-There’s so much to do in this amazing and LONG life ahead of me and I do not need to rush to do it all at once, live one day at a time. I have SO MUCH TIME.
    -I love my independence and freedom
    -I am still learning about myself
    -I want to eventually take a year or two off to spend in another country

    For me, these experiences are just more steps in the staircase of life….

  11. haha, yer bananas girl! i love it.
    my 10 year plan when i was 18? be happy. stay single. no’d i do? i suppose i didn’t know what form happiness would take. i never knew that i’d go the other way and “find God” or be found by Him. i was a dyed in the wool atheist! i most certainly didn’t want a cute little family, with a house and a dog and a vegetable garden. but 14 years later here i am. i love my kids. wouldn’t trade them for the world. though they do make it virtually impossible to have the jumbo sized adventures i crave….i consider my mini-adventures to be prep for the future. and i work hard to keep myself fit and ready for that season of life.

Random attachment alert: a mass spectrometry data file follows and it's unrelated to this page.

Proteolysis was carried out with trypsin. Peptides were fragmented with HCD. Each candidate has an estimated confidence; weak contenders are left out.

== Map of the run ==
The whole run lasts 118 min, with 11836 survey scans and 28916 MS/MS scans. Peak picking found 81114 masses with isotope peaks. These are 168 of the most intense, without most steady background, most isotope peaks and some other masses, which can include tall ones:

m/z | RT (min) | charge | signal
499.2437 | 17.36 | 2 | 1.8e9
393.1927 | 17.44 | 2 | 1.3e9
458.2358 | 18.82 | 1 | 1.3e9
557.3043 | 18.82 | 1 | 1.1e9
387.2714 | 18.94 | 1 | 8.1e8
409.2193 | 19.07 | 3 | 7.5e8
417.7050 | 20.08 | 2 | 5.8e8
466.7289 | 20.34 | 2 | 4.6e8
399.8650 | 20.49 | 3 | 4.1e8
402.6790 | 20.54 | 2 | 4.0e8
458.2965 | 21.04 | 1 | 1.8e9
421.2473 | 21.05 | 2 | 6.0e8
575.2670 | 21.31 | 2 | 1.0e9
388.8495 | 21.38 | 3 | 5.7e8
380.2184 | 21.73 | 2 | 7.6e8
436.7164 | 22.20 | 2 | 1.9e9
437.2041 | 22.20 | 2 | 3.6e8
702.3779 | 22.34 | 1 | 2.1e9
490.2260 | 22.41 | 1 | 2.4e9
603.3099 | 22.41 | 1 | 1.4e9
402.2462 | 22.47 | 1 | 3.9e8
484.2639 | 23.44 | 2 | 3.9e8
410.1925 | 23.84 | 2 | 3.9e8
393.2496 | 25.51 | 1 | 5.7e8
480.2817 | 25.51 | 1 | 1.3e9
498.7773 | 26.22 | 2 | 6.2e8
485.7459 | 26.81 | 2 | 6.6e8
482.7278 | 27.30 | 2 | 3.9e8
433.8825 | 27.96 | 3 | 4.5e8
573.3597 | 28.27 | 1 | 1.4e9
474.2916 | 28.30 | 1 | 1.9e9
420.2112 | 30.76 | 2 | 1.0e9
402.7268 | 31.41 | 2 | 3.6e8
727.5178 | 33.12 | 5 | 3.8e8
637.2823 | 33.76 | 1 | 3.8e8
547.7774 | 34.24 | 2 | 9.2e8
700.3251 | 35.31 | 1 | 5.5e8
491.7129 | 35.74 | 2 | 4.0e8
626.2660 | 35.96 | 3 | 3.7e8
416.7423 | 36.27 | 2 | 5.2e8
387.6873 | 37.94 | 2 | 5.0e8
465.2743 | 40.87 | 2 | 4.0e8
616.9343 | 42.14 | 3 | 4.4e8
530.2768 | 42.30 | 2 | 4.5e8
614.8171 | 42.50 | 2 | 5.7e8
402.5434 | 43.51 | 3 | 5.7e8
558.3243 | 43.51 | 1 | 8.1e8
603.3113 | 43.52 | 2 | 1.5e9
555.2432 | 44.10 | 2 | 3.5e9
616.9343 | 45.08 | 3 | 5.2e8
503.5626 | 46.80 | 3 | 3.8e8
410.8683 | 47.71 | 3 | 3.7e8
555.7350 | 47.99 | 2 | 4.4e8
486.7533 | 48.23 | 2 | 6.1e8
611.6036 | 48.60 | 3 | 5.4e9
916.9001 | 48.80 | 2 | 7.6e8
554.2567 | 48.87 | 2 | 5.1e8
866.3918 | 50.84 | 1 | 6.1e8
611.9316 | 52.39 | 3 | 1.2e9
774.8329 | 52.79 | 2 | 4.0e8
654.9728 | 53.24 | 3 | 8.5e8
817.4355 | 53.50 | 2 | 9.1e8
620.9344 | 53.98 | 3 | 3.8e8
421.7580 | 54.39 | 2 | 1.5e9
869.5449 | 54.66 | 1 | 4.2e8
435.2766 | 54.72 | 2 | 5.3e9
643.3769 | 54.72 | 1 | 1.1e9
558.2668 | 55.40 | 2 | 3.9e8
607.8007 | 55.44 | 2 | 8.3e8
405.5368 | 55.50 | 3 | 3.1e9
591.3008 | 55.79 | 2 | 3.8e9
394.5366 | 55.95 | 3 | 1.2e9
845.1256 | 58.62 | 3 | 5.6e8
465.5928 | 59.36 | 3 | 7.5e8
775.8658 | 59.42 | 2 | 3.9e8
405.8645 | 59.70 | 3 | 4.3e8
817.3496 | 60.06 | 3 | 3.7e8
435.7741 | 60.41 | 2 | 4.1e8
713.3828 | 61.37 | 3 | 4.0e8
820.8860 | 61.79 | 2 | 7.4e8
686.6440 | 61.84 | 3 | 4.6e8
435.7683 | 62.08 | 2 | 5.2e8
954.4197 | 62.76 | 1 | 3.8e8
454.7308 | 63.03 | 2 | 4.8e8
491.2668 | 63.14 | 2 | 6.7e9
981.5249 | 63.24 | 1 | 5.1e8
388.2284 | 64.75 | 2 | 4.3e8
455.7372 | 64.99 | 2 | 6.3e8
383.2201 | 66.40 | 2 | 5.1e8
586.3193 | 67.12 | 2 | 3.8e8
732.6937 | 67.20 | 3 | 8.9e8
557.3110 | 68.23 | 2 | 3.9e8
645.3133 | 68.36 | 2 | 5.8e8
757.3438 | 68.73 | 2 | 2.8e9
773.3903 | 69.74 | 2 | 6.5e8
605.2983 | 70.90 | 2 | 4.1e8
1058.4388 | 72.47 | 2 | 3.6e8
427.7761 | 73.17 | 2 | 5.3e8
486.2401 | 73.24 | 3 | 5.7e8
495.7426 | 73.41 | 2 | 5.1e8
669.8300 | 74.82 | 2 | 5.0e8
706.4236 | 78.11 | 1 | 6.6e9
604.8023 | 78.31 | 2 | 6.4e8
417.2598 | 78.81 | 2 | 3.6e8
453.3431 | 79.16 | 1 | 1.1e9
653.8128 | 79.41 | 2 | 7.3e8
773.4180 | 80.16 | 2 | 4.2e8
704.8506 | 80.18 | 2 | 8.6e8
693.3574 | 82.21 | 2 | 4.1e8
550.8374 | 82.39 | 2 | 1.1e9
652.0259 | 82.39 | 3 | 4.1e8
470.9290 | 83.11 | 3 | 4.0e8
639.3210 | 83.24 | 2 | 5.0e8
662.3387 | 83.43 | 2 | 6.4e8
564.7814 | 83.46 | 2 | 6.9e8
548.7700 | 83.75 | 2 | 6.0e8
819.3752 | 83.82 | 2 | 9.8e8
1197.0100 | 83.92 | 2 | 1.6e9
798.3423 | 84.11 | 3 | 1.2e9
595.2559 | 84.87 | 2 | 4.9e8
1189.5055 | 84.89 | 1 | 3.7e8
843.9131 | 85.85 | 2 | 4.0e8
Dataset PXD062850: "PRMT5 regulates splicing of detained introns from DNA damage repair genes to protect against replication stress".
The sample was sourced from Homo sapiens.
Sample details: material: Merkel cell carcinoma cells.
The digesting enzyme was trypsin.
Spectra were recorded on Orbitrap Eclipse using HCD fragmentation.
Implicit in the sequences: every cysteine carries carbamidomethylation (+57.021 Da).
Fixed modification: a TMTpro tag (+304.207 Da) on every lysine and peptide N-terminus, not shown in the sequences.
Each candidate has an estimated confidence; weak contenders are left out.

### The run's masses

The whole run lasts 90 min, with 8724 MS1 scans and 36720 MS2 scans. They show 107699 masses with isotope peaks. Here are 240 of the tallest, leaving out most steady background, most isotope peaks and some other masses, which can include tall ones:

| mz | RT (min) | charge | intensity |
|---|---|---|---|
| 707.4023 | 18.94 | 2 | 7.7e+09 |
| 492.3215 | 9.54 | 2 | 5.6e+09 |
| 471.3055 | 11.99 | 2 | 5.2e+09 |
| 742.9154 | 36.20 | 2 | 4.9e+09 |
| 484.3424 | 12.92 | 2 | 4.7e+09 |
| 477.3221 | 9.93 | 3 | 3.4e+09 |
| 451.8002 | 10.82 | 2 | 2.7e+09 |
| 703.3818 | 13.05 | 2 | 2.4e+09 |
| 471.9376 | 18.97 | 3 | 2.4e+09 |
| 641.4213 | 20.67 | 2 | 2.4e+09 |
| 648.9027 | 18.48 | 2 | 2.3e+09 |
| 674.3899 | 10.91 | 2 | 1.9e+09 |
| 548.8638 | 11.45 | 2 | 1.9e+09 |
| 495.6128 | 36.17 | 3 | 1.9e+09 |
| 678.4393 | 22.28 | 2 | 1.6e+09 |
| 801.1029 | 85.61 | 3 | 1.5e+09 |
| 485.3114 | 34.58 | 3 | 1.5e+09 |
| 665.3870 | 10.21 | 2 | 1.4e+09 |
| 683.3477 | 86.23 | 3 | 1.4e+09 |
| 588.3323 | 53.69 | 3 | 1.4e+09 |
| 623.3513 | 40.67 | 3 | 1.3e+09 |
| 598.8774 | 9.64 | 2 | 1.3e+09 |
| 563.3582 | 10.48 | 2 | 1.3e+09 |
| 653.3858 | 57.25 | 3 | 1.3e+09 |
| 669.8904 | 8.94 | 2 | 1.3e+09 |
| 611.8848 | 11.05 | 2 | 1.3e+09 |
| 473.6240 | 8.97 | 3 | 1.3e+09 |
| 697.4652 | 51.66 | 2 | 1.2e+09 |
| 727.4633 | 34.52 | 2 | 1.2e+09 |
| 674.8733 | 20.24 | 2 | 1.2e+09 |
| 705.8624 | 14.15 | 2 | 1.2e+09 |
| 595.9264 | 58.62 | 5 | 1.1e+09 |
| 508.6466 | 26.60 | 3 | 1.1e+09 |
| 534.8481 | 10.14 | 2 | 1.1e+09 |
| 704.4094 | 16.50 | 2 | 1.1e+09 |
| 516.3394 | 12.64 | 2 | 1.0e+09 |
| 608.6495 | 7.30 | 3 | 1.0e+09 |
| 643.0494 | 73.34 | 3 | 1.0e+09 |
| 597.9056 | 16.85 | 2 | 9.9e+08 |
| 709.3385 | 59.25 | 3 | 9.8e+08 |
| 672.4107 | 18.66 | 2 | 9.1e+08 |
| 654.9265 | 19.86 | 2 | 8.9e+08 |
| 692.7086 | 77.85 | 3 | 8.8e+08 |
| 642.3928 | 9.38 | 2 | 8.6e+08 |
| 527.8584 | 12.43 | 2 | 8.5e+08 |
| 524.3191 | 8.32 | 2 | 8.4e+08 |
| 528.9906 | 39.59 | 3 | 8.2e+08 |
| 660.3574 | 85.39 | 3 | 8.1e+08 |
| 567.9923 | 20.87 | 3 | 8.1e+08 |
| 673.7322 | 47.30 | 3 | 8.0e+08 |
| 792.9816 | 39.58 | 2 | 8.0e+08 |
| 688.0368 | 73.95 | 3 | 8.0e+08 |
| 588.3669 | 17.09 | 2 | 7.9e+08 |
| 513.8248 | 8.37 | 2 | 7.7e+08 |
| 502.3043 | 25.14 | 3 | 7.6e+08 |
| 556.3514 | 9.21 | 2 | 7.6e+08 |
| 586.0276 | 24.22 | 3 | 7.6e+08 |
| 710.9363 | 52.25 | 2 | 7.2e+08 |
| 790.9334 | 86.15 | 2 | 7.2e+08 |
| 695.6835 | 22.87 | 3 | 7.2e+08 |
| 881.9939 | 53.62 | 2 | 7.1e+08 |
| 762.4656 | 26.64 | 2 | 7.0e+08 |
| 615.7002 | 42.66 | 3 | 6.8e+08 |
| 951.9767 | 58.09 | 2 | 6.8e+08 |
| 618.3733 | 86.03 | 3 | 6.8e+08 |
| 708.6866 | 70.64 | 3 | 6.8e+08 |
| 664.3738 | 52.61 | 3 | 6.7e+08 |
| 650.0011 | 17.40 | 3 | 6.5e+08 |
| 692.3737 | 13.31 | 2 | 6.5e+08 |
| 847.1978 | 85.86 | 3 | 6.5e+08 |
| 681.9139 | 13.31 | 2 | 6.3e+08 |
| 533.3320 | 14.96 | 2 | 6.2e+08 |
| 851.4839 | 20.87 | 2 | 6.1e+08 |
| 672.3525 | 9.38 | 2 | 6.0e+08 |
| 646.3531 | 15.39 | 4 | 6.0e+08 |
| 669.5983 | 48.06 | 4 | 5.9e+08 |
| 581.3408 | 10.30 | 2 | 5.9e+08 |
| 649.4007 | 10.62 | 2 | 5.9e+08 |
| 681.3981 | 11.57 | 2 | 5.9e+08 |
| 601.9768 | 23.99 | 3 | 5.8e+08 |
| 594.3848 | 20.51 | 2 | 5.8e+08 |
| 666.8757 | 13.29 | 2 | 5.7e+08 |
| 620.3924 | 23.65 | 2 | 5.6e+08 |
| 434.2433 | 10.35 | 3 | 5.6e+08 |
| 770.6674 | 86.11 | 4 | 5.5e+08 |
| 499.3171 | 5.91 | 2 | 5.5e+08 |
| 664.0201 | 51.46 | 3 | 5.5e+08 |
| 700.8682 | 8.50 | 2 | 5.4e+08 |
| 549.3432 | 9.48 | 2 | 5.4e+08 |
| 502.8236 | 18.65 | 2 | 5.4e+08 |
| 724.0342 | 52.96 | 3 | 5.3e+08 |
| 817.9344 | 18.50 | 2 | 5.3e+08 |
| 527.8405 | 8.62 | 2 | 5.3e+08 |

5 years ago i was a deeply depressed recluse, terrified of even visiting the local library. i hadn’t read in years, and i thought that everyone there would know! then i began running, and something clicked in my brain.